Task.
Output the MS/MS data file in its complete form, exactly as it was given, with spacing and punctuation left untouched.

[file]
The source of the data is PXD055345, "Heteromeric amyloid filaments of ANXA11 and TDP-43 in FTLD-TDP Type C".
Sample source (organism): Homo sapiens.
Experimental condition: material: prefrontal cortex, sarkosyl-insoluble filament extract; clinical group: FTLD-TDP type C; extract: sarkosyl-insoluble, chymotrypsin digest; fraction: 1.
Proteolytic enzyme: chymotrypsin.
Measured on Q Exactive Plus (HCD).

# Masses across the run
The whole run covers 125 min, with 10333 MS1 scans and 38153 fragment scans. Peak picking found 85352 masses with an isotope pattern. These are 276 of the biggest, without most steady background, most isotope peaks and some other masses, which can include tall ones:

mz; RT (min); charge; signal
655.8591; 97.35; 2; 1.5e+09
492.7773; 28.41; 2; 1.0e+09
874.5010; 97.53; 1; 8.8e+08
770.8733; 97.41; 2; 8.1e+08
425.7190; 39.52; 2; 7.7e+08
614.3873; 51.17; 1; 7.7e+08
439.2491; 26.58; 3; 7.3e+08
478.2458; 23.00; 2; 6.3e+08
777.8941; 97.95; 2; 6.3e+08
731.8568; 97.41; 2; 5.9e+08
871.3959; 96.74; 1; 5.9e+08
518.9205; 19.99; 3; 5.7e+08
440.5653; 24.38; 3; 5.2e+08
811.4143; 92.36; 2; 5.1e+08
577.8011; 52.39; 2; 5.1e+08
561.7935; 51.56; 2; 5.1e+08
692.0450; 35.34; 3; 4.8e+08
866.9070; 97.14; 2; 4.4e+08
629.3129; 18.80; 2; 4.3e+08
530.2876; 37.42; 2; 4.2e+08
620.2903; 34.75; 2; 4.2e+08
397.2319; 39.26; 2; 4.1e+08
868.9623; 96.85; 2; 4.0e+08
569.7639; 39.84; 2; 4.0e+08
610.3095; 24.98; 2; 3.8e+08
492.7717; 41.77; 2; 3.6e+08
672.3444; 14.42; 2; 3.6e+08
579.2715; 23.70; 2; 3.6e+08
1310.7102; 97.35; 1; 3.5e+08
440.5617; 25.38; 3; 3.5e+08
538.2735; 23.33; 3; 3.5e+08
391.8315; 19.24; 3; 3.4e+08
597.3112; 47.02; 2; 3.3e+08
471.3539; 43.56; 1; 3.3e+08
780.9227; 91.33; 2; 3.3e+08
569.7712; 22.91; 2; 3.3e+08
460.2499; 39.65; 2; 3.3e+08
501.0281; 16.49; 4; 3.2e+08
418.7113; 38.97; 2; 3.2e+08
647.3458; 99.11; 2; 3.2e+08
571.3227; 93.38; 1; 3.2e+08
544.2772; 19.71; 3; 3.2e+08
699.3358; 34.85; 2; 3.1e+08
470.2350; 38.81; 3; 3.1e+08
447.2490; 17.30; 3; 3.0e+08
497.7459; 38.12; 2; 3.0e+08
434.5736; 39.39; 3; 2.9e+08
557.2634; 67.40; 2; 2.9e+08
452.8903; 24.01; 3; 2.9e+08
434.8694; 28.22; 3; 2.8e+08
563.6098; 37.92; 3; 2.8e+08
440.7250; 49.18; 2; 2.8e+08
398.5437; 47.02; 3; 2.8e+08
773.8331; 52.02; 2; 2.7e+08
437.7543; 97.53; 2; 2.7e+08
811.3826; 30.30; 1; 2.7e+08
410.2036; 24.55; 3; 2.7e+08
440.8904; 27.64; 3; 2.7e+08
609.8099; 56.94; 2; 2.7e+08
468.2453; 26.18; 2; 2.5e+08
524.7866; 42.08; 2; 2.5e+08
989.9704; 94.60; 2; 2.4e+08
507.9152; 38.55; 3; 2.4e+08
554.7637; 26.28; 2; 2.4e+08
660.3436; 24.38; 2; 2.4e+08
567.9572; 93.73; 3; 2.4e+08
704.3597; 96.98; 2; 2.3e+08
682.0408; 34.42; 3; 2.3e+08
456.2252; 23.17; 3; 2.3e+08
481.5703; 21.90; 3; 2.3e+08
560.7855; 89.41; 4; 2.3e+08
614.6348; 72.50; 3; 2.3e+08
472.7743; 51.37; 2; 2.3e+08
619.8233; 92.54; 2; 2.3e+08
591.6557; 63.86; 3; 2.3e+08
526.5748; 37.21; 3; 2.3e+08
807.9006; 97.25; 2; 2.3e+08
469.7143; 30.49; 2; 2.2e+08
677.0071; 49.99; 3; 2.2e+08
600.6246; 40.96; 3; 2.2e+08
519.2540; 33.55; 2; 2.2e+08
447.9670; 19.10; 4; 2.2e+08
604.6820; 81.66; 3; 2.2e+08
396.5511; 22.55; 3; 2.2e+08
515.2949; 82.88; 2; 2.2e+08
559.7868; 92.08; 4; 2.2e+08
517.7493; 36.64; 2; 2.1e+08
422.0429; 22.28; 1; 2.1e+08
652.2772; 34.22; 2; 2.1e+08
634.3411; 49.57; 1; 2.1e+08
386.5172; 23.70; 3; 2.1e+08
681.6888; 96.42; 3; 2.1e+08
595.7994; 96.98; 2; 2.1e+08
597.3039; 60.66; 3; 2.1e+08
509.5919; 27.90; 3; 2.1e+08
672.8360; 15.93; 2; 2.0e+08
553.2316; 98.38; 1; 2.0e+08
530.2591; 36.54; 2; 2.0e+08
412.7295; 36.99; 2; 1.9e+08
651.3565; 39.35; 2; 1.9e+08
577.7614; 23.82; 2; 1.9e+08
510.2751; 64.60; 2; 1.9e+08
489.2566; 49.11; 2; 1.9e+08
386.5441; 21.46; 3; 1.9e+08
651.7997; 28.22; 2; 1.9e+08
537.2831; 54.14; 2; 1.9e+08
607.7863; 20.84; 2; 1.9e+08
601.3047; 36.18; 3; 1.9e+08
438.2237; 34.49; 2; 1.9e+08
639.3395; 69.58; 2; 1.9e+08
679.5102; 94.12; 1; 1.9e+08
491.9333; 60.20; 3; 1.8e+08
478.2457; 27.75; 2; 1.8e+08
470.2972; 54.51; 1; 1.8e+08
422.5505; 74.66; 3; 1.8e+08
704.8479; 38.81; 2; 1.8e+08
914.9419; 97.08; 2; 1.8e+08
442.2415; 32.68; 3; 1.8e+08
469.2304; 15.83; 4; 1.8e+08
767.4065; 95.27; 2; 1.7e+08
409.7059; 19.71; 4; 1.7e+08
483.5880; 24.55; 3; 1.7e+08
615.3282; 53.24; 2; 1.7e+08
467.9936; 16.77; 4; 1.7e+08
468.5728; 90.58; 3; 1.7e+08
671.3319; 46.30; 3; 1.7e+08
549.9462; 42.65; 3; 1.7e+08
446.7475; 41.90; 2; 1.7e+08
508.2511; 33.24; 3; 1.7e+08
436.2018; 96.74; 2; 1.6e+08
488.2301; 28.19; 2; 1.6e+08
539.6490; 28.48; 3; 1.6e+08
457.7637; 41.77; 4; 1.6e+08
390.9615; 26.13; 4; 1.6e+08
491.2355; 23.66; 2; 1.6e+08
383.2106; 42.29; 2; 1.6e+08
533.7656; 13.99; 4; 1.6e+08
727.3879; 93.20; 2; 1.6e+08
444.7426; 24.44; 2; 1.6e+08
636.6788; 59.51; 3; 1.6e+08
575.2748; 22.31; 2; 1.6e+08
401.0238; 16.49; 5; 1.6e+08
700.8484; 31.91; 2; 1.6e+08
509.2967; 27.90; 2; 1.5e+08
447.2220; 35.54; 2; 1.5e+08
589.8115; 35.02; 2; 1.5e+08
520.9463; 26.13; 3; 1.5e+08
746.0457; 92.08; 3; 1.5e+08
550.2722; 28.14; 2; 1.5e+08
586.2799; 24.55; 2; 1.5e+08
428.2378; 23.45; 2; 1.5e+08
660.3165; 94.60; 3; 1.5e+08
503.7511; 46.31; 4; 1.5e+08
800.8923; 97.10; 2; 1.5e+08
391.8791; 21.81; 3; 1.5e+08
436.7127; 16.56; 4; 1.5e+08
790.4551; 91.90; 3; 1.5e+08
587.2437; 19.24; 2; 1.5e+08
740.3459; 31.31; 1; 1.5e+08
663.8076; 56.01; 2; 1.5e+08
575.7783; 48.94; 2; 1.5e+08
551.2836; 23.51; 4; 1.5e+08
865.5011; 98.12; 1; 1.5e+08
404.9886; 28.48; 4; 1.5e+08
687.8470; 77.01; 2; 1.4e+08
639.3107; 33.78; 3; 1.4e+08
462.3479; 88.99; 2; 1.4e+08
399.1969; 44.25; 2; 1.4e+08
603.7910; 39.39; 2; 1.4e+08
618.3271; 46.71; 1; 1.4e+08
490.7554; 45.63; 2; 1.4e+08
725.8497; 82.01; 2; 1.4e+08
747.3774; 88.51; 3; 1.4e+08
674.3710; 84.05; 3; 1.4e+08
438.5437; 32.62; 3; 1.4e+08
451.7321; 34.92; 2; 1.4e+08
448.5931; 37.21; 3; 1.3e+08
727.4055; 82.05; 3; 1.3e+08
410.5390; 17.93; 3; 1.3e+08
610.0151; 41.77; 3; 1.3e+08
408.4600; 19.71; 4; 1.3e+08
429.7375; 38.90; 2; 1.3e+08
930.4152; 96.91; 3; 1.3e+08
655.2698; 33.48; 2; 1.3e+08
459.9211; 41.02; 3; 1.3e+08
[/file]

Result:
The source of the data is PXD055345, "Heteromeric amyloid filaments of ANXA11 and TDP-43 in FTLD-TDP Type C".
Sample source (organism): Homo sapiens.
Experimental condition: material: prefrontal cortex, sarkosyl-insoluble filament extract; clinical group: FTLD-TDP type C; extract: sarkosyl-insoluble, chymotrypsin digest; fraction: 1.
Proteolytic enzyme: chymotrypsin.
Measured on Q Exactive Plus (HCD).

# Masses across the run
The whole run covers 125 min, with 10333 MS1 scans and 38153 fragment scans. Peak picking found 85352 masses with an isotope pattern. These are 276 of the biggest, without most steady background, most isotope peaks and some other masses, which can include tall ones:

mz; RT (min); charge; signal
655.8591; 97.35; 2; 1.5e+09
492.7773; 28.41; 2; 1.0e+09
874.5010; 97.53; 1; 8.8e+08
770.8733; 97.41; 2; 8.1e+08
425.7190; 39.52; 2; 7.7e+08
614.3873; 51.17; 1; 7.7e+08
439.2491; 26.58; 3; 7.3e+08
478.2458; 23.00; 2; 6.3e+08
777.8941; 97.95; 2; 6.3e+08
731.8568; 97.41; 2; 5.9e+08
871.3959; 96.74; 1; 5.9e+08
518.9205; 19.99; 3; 5.7e+08
440.5653; 24.38; 3; 5.2e+08
811.4143; 92.36; 2; 5.1e+08
577.8011; 52.39; 2; 5.1e+08
561.7935; 51.56; 2; 5.1e+08
692.0450; 35.34; 3; 4.8e+08
866.9070; 97.14; 2; 4.4e+08
629.3129; 18.80; 2; 4.3e+08
530.2876; 37.42; 2; 4.2e+08
620.2903; 34.75; 2; 4.2e+08
397.2319; 39.26; 2; 4.1e+08
868.9623; 96.85; 2; 4.0e+08
569.7639; 39.84; 2; 4.0e+08
610.3095; 24.98; 2; 3.8e+08
492.7717; 41.77; 2; 3.6e+08
672.3444; 14.42; 2; 3.6e+08
579.2715; 23.70; 2; 3.6e+08
1310.7102; 97.35; 1; 3.5e+08
440.5617; 25.38; 3; 3.5e+08
538.2735; 23.33; 3; 3.5e+08
391.8315; 19.24; 3; 3.4e+08
597.3112; 47.02; 2; 3.3e+08
471.3539; 43.56; 1; 3.3e+08
780.9227; 91.33; 2; 3.3e+08
569.7712; 22.91; 2; 3.3e+08
460.2499; 39.65; 2; 3.3e+08
501.0281; 16.49; 4; 3.2e+08
418.7113; 38.97; 2; 3.2e+08
647.3458; 99.11; 2; 3.2e+08
571.3227; 93.38; 1; 3.2e+08
544.2772; 19.71; 3; 3.2e+08
699.3358; 34.85; 2; 3.1e+08
470.2350; 38.81; 3; 3.1e+08
447.2490; 17.30; 3; 3.0e+08
497.7459; 38.12; 2; 3.0e+08
434.5736; 39.39; 3; 2.9e+08
557.2634; 67.40; 2; 2.9e+08
452.8903; 24.01; 3; 2.9e+08
434.8694; 28.22; 3; 2.8e+08
563.6098; 37.92; 3; 2.8e+08
440.7250; 49.18; 2; 2.8e+08
398.5437; 47.02; 3; 2.8e+08
773.8331; 52.02; 2; 2.7e+08
437.7543; 97.53; 2; 2.7e+08
811.3826; 30.30; 1; 2.7e+08
410.2036; 24.55; 3; 2.7e+08
440.8904; 27.64; 3; 2.7e+08
609.8099; 56.94; 2; 2.7e+08
468.2453; 26.18; 2; 2.5e+08
524.7866; 42.08; 2; 2.5e+08
989.9704; 94.60; 2; 2.4e+08
507.9152; 38.55; 3; 2.4e+08
554.7637; 26.28; 2; 2.4e+08
660.3436; 24.38; 2; 2.4e+08
567.9572; 93.73; 3; 2.4e+08
704.3597; 96.98; 2; 2.3e+08
682.0408; 34.42; 3; 2.3e+08
456.2252; 23.17; 3; 2.3e+08
481.5703; 21.90; 3; 2.3e+08
560.7855; 89.41; 4; 2.3e+08
614.6348; 72.50; 3; 2.3e+08
472.7743; 51.37; 2; 2.3e+08
619.8233; 92.54; 2; 2.3e+08
591.6557; 63.86; 3; 2.3e+08
526.5748; 37.21; 3; 2.3e+08
807.9006; 97.25; 2; 2.3e+08
469.7143; 30.49; 2; 2.2e+08
677.0071; 49.99; 3; 2.2e+08
600.6246; 40.96; 3; 2.2e+08
519.2540; 33.55; 2; 2.2e+08
447.9670; 19.10; 4; 2.2e+08
604.6820; 81.66; 3; 2.2e+08
396.5511; 22.55; 3; 2.2e+08
515.2949; 82.88; 2; 2.2e+08
559.7868; 92.08; 4; 2.2e+08
517.7493; 36.64; 2; 2.1e+08
422.0429; 22.28; 1; 2.1e+08
652.2772; 34.22; 2; 2.1e+08
634.3411; 49.57; 1; 2.1e+08
386.5172; 23.70; 3; 2.1e+08
681.6888; 96.42; 3; 2.1e+08
595.7994; 96.98; 2; 2.1e+08
597.3039; 60.66; 3; 2.1e+08
509.5919; 27.90; 3; 2.1e+08
672.8360; 15.93; 2; 2.0e+08
553.2316; 98.38; 1; 2.0e+08
530.2591; 36.54; 2; 2.0e+08
412.7295; 36.99; 2; 1.9e+08
651.3565; 39.35; 2; 1.9e+08
577.7614; 23.82; 2; 1.9e+08
510.2751; 64.60; 2; 1.9e+08
489.2566; 49.11; 2; 1.9e+08
386.5441; 21.46; 3; 1.9e+08
651.7997; 28.22; 2; 1.9e+08
537.2831; 54.14; 2; 1.9e+08
607.7863; 20.84; 2; 1.9e+08
601.3047; 36.18; 3; 1.9e+08
438.2237; 34.49; 2; 1.9e+08
639.3395; 69.58; 2; 1.9e+08
679.5102; 94.12; 1; 1.9e+08
491.9333; 60.20; 3; 1.8e+08
478.2457; 27.75; 2; 1.8e+08
470.2972; 54.51; 1; 1.8e+08
422.5505; 74.66; 3; 1.8e+08
704.8479; 38.81; 2; 1.8e+08
914.9419; 97.08; 2; 1.8e+08
442.2415; 32.68; 3; 1.8e+08
469.2304; 15.83; 4; 1.8e+08
767.4065; 95.27; 2; 1.7e+08
409.7059; 19.71; 4; 1.7e+08
483.5880; 24.55; 3; 1.7e+08
615.3282; 53.24; 2; 1.7e+08
467.9936; 16.77; 4; 1.7e+08
468.5728; 90.58; 3; 1.7e+08
671.3319; 46.30; 3; 1.7e+08
549.9462; 42.65; 3; 1.7e+08
446.7475; 41.90; 2; 1.7e+08
508.2511; 33.24; 3; 1.7e+08
436.2018; 96.74; 2; 1.6e+08
488.2301; 28.19; 2; 1.6e+08
539.6490; 28.48; 3; 1.6e+08
457.7637; 41.77; 4; 1.6e+08
390.9615; 26.13; 4; 1.6e+08
491.2355; 23.66; 2; 1.6e+08
383.2106; 42.29; 2; 1.6e+08
533.7656; 13.99; 4; 1.6e+08
727.3879; 93.20; 2; 1.6e+08
444.7426; 24.44; 2; 1.6e+08
636.6788; 59.51; 3; 1.6e+08
575.2748; 22.31; 2; 1.6e+08
401.0238; 16.49; 5; 1.6e+08
700.8484; 31.91; 2; 1.6e+08
509.2967; 27.90; 2; 1.5e+08
447.2220; 35.54; 2; 1.5e+08
589.8115; 35.02; 2; 1.5e+08
520.9463; 26.13; 3; 1.5e+08
746.0457; 92.08; 3; 1.5e+08
550.2722; 28.14; 2; 1.5e+08
586.2799; 24.55; 2; 1.5e+08
428.2378; 23.45; 2; 1.5e+08
660.3165; 94.60; 3; 1.5e+08
503.7511; 46.31; 4; 1.5e+08
800.8923; 97.10; 2; 1.5e+08
391.8791; 21.81; 3; 1.5e+08
436.7127; 16.56; 4; 1.5e+08
790.4551; 91.90; 3; 1.5e+08
587.2437; 19.24; 2; 1.5e+08
740.3459; 31.31; 1; 1.5e+08
663.8076; 56.01; 2; 1.5e+08
575.7783; 48.94; 2; 1.5e+08
551.2836; 23.51; 4; 1.5e+08
865.5011; 98.12; 1; 1.5e+08
404.9886; 28.48; 4; 1.5e+08
687.8470; 77.01; 2; 1.4e+08
639.3107; 33.78; 3; 1.4e+08
462.3479; 88.99; 2; 1.4e+08
399.1969; 44.25; 2; 1.4e+08
603.7910; 39.39; 2; 1.4e+08
618.3271; 46.71; 1; 1.4e+08
490.7554; 45.63; 2; 1.4e+08
725.8497; 82.01; 2; 1.4e+08
747.3774; 88.51; 3; 1.4e+08
674.3710; 84.05; 3; 1.4e+08
438.5437; 32.62; 3; 1.4e+08
451.7321; 34.92; 2; 1.4e+08
448.5931; 37.21; 3; 1.3e+08
727.4055; 82.05; 3; 1.3e+08
410.5390; 17.93; 3; 1.3e+08
610.0151; 41.77; 3; 1.3e+08
408.4600; 19.71; 4; 1.3e+08
429.7375; 38.90; 2; 1.3e+08
930.4152; 96.91; 3; 1.3e+08
655.2698; 33.48; 2; 1.3e+08
459.9211; 41.02; 3; 1.3e+08